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Montreal commemorates 30 years since Rwandan genocide

As commemorations for the 30th anniversary of the genocide in Rwanda continue, many survivors in Montreal are reliving some of the trauma they experienced.

“There’s always something new that comes every year to bring you back to the bad memories and bring you down,” Odile Sanabaso told Global News.

At nine years old she survived the massacre of nine members of her family when Hutu extremists slaughtered some 800, 000 Tutsi, in a mass murder campaign that lasted 100 days.

Despite the pain, Rwandan groups in Montreal, including PAGE Rwanda, are holding events over the next month, to make sure people don’t forget, and honour those killed.

“If our story can help others not to go through what we went through, our community went through, I think already it’s a step,” observes PAGE Rwanda spokesperson, Sandra Gasana. “It’s our contribution to the society.”

One thing survivors like Philibert Muzima are struggling with, though, is how to pass on the story to their kids when parents like him are still hurting. The 55 year-old lost several siblings and his parents, and still has a scar at the back of his neck where he says he was hacked with a machete during the slaughter.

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“I can’t tell them now what happened,” he points out. “They can’t understand, and I don’t have the exact words to transmit memory without transmitting trauma and hate.”

His strategy is to write stories in a book so that his kids can read when they’re older. Sanabaso tells her young kids very vague snippets about what happened to her and her family, but worries how she’ll handle it as they get older.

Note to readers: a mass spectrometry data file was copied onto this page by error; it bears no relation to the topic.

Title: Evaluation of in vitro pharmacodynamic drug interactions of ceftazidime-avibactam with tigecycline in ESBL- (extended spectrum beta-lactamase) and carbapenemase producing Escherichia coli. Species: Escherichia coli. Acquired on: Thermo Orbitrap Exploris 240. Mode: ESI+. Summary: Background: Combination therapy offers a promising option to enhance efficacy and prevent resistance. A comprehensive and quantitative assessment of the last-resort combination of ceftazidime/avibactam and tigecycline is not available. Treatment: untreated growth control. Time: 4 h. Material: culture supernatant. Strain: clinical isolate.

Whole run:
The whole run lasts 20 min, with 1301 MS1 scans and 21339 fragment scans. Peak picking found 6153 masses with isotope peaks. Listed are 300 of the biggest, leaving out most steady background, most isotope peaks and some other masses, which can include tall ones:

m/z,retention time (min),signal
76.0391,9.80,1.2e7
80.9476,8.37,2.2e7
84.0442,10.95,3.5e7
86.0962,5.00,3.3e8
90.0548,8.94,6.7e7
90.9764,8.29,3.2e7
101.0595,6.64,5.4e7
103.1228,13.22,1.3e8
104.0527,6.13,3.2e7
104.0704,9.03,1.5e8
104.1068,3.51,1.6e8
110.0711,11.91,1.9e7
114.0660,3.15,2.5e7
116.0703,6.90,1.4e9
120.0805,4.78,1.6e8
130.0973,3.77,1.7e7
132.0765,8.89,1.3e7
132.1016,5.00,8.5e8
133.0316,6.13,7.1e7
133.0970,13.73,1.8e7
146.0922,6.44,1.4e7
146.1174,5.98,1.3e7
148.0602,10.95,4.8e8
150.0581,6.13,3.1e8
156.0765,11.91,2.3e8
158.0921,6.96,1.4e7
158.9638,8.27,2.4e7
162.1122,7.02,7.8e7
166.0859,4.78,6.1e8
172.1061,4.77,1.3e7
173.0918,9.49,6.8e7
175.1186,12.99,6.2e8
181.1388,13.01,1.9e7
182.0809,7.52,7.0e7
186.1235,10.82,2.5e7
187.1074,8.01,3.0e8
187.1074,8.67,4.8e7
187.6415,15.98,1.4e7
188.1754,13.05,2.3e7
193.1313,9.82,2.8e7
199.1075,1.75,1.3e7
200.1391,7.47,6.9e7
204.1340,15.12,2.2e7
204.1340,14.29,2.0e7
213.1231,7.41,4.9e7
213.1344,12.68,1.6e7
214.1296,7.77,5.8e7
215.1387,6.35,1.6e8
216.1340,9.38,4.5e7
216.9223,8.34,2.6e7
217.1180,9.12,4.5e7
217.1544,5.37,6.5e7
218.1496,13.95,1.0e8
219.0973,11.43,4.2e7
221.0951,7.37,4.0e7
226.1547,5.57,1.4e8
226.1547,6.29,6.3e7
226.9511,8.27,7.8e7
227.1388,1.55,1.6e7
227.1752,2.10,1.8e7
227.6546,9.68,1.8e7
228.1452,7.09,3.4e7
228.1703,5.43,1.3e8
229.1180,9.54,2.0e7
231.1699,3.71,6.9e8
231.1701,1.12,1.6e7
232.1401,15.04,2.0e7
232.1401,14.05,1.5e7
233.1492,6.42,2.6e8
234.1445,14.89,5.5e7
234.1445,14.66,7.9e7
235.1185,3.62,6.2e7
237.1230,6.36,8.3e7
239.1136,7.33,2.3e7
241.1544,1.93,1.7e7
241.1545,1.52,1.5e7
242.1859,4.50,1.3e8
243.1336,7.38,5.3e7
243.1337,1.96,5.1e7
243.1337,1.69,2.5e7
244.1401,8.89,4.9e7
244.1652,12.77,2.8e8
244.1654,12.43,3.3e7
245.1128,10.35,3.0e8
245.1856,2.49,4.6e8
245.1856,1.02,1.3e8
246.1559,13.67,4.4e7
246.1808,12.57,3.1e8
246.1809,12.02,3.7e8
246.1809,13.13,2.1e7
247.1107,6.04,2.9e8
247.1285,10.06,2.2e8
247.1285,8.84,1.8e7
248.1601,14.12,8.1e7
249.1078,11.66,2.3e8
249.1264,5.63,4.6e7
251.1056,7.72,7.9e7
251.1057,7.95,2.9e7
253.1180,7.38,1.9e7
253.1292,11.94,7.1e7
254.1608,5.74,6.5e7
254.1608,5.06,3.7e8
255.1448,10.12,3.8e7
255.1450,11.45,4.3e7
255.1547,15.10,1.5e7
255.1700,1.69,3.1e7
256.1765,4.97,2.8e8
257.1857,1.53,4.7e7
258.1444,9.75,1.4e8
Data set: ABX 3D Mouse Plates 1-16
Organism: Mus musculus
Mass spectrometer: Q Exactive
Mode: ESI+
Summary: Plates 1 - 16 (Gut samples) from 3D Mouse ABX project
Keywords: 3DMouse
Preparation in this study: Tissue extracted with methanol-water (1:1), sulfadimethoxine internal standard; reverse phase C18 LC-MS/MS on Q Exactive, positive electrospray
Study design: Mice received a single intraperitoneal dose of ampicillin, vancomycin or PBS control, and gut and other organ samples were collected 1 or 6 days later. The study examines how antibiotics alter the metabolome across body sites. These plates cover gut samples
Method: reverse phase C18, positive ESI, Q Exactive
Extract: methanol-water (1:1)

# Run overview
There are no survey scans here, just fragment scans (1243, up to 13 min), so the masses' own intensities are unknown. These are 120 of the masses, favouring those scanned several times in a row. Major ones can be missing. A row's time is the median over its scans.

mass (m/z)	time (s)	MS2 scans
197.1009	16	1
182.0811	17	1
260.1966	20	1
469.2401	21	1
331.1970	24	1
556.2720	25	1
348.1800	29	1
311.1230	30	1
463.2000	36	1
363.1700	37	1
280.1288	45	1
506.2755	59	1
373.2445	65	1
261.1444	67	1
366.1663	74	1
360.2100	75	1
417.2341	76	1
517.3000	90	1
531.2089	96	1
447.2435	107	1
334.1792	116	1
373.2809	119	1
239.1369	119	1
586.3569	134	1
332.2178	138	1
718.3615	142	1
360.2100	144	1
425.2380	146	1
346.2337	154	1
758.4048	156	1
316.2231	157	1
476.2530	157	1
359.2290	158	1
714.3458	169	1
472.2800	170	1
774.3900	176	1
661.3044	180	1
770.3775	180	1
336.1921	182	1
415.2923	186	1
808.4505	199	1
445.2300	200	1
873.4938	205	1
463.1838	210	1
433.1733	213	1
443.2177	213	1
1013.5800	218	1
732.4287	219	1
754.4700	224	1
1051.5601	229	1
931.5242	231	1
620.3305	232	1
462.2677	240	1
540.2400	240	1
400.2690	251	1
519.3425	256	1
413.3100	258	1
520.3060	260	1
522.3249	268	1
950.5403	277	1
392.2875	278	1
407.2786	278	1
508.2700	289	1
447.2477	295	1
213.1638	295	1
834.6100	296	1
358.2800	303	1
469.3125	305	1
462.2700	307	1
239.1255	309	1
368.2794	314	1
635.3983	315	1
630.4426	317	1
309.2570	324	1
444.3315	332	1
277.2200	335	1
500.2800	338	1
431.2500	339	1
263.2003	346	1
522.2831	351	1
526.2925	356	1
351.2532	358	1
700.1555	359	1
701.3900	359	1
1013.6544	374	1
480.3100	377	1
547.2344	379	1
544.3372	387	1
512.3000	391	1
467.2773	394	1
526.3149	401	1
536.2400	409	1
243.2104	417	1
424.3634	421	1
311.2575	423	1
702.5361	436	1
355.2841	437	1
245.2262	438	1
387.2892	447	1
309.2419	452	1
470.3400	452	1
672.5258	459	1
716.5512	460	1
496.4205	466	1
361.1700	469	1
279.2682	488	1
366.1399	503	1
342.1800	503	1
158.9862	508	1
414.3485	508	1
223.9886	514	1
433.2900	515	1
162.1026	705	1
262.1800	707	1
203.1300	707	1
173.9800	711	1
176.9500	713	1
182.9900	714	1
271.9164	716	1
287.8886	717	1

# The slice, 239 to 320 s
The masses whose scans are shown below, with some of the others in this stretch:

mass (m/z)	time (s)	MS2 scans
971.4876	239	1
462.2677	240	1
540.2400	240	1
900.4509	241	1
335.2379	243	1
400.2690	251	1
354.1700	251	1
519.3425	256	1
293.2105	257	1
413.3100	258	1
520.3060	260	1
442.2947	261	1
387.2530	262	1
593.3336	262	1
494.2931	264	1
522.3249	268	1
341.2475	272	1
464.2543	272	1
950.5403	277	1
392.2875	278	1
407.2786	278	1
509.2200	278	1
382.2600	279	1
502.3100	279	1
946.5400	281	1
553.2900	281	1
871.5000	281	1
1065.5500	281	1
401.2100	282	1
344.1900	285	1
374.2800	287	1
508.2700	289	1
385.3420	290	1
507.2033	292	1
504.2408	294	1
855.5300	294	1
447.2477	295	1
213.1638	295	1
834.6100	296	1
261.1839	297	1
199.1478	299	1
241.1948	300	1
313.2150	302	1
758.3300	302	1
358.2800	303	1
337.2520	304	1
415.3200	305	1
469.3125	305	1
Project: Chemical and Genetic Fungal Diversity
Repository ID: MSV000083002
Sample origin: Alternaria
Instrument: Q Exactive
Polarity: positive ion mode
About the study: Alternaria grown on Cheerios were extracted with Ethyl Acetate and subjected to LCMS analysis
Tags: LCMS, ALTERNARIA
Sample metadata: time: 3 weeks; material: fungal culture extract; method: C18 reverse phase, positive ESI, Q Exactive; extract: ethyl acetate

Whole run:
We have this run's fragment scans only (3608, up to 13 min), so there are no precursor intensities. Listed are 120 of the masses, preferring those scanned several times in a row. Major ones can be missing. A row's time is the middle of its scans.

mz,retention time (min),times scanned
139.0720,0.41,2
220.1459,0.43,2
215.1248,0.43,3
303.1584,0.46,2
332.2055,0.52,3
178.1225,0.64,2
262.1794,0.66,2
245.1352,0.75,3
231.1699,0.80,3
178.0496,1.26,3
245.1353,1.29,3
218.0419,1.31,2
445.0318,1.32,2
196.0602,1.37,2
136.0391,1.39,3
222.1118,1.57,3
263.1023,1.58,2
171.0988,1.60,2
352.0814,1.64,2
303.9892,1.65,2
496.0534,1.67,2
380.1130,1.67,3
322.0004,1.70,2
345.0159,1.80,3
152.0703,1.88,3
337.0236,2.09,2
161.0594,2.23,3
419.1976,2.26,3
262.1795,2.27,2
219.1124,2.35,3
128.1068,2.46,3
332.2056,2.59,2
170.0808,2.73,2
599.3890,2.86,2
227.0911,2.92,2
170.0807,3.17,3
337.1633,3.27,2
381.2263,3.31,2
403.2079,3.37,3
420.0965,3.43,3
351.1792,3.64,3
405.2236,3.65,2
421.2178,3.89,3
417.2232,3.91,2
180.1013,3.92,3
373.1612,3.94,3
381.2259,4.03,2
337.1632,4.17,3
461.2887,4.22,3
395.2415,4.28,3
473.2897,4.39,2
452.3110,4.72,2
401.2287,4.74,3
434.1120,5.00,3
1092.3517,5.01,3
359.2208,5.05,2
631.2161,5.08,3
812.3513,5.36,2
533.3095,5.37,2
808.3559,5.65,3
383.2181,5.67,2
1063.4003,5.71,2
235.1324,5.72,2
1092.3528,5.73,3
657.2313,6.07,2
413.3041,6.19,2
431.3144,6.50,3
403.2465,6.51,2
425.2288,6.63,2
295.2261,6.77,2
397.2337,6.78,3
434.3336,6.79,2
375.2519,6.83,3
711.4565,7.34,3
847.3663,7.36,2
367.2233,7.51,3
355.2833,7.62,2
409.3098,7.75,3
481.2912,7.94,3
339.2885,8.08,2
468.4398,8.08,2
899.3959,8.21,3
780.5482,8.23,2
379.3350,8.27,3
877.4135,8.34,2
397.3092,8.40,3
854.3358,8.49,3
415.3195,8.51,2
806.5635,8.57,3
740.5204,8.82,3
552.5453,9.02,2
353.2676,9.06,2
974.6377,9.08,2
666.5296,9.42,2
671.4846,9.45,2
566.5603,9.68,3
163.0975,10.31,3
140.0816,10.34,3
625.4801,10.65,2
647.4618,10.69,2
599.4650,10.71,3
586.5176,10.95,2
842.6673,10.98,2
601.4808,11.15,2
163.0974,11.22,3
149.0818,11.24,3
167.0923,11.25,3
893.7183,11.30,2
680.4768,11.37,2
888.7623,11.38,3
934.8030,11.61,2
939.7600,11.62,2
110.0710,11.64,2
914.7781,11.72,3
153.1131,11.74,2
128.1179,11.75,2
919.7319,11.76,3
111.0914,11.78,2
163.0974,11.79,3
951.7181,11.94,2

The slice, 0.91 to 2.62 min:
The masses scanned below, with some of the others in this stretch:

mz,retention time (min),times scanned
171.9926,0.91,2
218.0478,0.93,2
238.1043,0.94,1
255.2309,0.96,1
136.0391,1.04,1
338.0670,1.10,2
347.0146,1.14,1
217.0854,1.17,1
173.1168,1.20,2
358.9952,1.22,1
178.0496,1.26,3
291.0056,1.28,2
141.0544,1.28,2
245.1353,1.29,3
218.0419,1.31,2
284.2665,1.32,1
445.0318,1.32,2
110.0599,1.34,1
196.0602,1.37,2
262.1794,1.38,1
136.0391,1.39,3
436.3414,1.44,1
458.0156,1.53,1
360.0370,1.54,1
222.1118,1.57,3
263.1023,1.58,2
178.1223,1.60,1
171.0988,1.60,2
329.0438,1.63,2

“I don’t know yet how I’m going to go about it,” she admits, “but it’s definitely hard to tell to kids without the anger.”

Susan Solomon co-directed Après Coup, a documentary looking at the experiences of survivors of the Holocaust and the genocide in Rwanda. She sees one commonality between the the groups.

“They both didn’t have graves for their parents and so they had to build their lives around a big empty void,” she observes.

It’s why some believe there should be a memorial built in Canada for the Rwandan genocide.

“A memorial site where survivors and non-survivors can be united,” Muzima reasons.

Sanabaso agrees and reasons that it’d also be a way for Canada to acknowledge what happened to some of its citizens.

“I’m a Canadian like any other Canadian who lived different things,” she stresses,” and, like First Nations and others, I have baggage that I’m carrying.”

She believes erecting a memorial in Canada would be a way to show that the country is helping her to carry that burden.

“It would feel like Canada has my back,” she says.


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